Today, LAPD Police Chief Charlie Beck was right. The Chief fired disgraced LAPD Detective Frank Lyga who had been found guilty, at an administrative Board of Rights (BOR), of making racist remarks and disparaging comments. As a retired LAPD sergeant and often vocal critic of the Los Angeles Police Department, I thought it important to applaud the Chief’s decision to fire Detective Frank Lyga.
During an LAPD sponsored in-service training class, Lyga made what has now been determined to be racist and offensive remarks regarding the shooting of off-duty, black, LAPD officer Kevin Gaines, Civil Rights attorneys Johnnie Cochran (deceased) and Carl Douglas as well as LAPD Captain Lilian Carranza. The purported offense was reported in the media earlier this year and has just concluded with a disciplinary recommendation by the BOR to Chief Beck calling for Lyga’s termination.
There seems to be a lack of uniformity in the way discipline is administered amongst the rank and file. It would appear that if an officer has the right sponsor, exceptions can be made.
It’s important to understand that as the police chief, Beck had the option of agreeing with the BOR’s recommendation or reducing Lyga’s penalty. While it is true that a broken clock is right twice a day, rather than accept that the clock will on its own reflect the correct time occasionally, it's far better that we attempt to fix the clock. In this case, the clock is symbolic of the LAPD’s broken disciplinary system.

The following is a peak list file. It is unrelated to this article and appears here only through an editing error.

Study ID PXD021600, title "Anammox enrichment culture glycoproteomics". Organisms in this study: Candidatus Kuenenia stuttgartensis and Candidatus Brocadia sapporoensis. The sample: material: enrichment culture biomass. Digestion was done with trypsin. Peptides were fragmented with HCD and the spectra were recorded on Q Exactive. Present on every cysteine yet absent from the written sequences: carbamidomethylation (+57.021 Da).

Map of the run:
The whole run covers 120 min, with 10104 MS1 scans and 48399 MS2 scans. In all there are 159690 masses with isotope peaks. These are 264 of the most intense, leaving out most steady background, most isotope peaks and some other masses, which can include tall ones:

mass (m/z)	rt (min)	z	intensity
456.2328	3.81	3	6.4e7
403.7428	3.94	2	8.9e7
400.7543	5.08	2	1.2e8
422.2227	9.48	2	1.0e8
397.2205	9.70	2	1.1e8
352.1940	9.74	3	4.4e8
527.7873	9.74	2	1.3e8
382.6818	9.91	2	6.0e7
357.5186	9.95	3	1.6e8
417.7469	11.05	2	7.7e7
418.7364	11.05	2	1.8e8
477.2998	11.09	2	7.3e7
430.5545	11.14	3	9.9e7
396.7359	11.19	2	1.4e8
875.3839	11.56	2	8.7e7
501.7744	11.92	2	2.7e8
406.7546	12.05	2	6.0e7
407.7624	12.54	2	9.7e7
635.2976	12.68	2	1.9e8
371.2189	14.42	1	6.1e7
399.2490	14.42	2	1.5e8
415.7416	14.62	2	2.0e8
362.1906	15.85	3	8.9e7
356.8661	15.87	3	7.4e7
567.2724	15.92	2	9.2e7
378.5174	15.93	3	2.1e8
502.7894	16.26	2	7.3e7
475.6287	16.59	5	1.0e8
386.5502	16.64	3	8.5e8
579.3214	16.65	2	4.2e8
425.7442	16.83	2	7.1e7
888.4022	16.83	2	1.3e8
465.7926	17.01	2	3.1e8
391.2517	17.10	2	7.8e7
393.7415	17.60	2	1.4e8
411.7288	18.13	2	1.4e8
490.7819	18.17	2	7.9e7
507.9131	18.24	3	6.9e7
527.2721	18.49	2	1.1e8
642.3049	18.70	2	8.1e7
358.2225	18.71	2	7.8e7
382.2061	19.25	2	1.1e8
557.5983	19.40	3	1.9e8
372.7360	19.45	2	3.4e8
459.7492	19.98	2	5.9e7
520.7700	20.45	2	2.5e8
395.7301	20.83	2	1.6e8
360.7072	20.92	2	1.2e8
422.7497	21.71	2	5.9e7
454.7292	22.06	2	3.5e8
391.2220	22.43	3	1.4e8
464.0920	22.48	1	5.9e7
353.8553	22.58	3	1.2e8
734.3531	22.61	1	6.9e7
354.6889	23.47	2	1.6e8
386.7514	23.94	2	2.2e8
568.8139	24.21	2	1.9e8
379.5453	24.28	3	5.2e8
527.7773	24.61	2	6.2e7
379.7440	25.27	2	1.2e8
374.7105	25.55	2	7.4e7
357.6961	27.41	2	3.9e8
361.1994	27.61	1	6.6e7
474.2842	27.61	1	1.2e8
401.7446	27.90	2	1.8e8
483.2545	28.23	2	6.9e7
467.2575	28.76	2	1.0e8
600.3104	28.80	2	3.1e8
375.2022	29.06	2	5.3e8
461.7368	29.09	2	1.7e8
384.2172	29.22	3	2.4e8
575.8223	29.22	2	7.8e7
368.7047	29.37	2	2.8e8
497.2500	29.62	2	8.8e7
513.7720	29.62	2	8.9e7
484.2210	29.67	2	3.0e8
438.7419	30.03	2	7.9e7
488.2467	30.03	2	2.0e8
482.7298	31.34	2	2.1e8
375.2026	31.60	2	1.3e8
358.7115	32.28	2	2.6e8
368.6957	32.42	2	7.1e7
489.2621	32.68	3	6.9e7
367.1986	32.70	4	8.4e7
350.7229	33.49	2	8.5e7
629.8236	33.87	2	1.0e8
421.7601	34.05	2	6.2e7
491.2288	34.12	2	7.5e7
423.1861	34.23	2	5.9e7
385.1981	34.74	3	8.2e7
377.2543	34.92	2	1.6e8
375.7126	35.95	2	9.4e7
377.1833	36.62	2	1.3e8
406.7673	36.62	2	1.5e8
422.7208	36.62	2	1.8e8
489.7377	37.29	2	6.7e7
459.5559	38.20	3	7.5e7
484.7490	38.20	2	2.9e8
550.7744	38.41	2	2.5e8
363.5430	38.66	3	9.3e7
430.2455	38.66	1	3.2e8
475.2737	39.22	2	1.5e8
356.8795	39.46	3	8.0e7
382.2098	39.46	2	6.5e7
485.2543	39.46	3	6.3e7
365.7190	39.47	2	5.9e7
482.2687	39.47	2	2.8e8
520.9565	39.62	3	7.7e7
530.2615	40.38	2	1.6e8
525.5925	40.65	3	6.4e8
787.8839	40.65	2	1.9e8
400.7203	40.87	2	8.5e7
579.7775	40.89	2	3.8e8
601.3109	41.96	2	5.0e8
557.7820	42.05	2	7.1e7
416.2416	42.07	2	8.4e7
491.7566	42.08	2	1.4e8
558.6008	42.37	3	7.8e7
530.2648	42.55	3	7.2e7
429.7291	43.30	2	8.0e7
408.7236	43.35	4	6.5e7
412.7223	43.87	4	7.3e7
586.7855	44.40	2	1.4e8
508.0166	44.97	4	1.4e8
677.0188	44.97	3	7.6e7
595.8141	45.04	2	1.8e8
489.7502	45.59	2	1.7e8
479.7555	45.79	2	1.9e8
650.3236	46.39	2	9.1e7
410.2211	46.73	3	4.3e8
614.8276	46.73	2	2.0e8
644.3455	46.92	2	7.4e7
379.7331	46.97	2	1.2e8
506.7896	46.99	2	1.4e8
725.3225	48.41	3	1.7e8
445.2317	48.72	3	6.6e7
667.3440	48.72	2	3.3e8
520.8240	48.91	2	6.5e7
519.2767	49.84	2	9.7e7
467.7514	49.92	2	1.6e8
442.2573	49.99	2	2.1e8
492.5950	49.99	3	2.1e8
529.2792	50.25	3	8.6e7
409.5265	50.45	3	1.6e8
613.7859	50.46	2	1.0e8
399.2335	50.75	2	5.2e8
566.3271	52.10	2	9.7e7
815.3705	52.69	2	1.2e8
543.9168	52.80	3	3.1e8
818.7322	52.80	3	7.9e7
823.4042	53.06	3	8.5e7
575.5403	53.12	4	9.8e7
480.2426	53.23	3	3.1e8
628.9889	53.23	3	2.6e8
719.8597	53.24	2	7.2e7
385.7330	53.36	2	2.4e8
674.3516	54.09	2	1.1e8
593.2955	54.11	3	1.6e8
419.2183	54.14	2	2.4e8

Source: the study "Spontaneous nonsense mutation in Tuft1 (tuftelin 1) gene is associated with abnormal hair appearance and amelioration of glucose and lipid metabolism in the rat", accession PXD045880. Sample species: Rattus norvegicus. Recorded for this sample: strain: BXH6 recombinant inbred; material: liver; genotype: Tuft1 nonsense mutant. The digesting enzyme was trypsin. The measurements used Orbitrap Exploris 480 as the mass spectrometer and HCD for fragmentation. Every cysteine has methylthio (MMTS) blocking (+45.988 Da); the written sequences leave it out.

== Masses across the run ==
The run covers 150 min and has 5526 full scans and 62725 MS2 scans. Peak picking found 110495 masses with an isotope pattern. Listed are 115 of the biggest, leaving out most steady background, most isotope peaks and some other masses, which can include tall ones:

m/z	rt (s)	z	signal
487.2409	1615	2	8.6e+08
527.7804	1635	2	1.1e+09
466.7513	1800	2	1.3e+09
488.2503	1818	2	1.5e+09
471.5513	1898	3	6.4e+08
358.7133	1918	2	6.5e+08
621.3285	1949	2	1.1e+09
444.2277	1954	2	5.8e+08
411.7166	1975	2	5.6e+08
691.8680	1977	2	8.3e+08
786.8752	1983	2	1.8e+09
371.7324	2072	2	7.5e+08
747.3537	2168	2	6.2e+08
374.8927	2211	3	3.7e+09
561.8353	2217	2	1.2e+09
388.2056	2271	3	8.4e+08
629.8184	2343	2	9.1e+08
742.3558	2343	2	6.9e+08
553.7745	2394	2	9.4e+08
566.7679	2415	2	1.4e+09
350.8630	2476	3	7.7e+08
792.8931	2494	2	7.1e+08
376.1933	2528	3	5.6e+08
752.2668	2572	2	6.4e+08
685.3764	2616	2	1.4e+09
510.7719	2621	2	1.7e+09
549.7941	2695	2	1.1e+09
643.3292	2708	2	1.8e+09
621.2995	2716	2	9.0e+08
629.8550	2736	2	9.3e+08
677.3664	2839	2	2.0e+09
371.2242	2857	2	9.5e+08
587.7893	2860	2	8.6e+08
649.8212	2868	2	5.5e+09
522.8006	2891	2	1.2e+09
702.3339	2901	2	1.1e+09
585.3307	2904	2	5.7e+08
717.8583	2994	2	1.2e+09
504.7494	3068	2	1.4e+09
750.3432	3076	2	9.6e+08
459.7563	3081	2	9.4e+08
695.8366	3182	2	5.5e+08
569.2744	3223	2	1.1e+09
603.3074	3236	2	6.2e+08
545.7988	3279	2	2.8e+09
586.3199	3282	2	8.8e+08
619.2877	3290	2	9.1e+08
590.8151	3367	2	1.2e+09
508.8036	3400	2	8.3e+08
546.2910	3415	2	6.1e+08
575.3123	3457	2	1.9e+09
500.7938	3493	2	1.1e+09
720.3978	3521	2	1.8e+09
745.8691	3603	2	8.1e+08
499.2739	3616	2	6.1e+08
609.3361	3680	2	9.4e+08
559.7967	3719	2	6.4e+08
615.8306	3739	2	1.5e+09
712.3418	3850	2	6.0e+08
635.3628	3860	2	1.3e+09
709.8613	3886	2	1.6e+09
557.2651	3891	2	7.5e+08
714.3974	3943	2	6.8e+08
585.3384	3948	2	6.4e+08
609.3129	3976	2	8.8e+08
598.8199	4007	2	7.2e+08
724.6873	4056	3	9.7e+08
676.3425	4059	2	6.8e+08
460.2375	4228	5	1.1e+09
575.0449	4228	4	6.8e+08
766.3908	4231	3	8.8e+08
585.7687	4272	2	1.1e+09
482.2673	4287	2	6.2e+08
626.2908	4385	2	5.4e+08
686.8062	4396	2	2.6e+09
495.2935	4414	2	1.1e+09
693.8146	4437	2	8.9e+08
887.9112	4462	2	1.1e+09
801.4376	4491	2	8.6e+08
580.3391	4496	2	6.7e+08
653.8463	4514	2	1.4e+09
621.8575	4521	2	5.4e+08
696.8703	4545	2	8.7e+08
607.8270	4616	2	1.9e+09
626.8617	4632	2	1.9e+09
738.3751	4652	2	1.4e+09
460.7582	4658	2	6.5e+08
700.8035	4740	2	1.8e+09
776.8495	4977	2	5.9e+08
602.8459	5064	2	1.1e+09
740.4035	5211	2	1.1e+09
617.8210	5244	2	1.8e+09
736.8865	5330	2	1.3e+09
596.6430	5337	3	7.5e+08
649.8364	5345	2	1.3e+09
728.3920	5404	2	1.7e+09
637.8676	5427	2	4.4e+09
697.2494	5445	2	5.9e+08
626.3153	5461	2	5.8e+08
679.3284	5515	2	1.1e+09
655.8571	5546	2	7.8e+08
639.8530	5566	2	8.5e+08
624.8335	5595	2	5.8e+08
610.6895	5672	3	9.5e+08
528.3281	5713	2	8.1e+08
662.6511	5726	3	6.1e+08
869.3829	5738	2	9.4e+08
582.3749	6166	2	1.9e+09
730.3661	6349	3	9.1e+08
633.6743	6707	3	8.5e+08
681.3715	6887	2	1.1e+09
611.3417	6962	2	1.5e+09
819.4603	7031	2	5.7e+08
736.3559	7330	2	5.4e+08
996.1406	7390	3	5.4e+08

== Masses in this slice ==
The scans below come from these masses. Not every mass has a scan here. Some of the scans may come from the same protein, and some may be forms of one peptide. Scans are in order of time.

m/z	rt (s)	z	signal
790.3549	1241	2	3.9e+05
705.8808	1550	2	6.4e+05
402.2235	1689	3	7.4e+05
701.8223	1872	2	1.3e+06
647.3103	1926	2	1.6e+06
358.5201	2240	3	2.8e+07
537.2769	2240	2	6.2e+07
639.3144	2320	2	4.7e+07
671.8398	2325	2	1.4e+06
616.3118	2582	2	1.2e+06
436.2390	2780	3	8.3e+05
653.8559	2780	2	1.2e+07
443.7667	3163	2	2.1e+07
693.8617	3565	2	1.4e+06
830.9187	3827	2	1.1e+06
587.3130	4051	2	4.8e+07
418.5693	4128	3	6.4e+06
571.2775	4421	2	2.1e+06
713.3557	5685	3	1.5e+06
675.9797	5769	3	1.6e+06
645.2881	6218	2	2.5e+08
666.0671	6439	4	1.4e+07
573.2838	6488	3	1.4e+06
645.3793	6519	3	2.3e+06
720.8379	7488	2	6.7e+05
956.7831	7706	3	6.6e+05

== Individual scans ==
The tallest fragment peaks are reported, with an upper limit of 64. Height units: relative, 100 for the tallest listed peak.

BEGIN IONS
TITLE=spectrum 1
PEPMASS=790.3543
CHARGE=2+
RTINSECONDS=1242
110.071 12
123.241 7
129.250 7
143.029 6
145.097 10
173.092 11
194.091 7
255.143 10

Currently, there seems to be a lack of uniformity in the way discipline is administered amongst the rank and file. It would appear that if an officer has the right sponsor, exceptions can be made. Witness the case which involving Officer Shaun Hillman. Officer Hillman is the relative of a former high-ranking LAPD command staff officer. Hillman had been found guilty of false and misleading statements at his BOR, which resulted in a termination recommendation to Chief Beck. In that case, Chief Beck chose leniency and reduced Hillman’s penalty to a 65-day suspension.
The fact that a disciplinary outcome for two very similar offenses (both involved in racial slurs, in part) could have such a wide variance at their conclusion illustrates the need for reform within the LAPD’s disciplinary system.
To that end, I think first it would be helpful if the internal investigations were conducted by an independent, outside law enforcement entity. For example, the LA Sheriff’s Department could investigate LAPD and vice versa. A relationship of this sort could eliminate the probability of bias and conforming self-interest to appease your agency.
Secondly, a Board of Rights should consist of retired judges, not affiliated with the department, to be chosen by lottery.
And finally, a penalty schedule that is commensurate with the misconduct and applied in a more structured manner versus the arbitrary nature of the current disciplinary system.
If adapted, these recommendations would be good first steps in restoring morale and creating a fair and coherent process.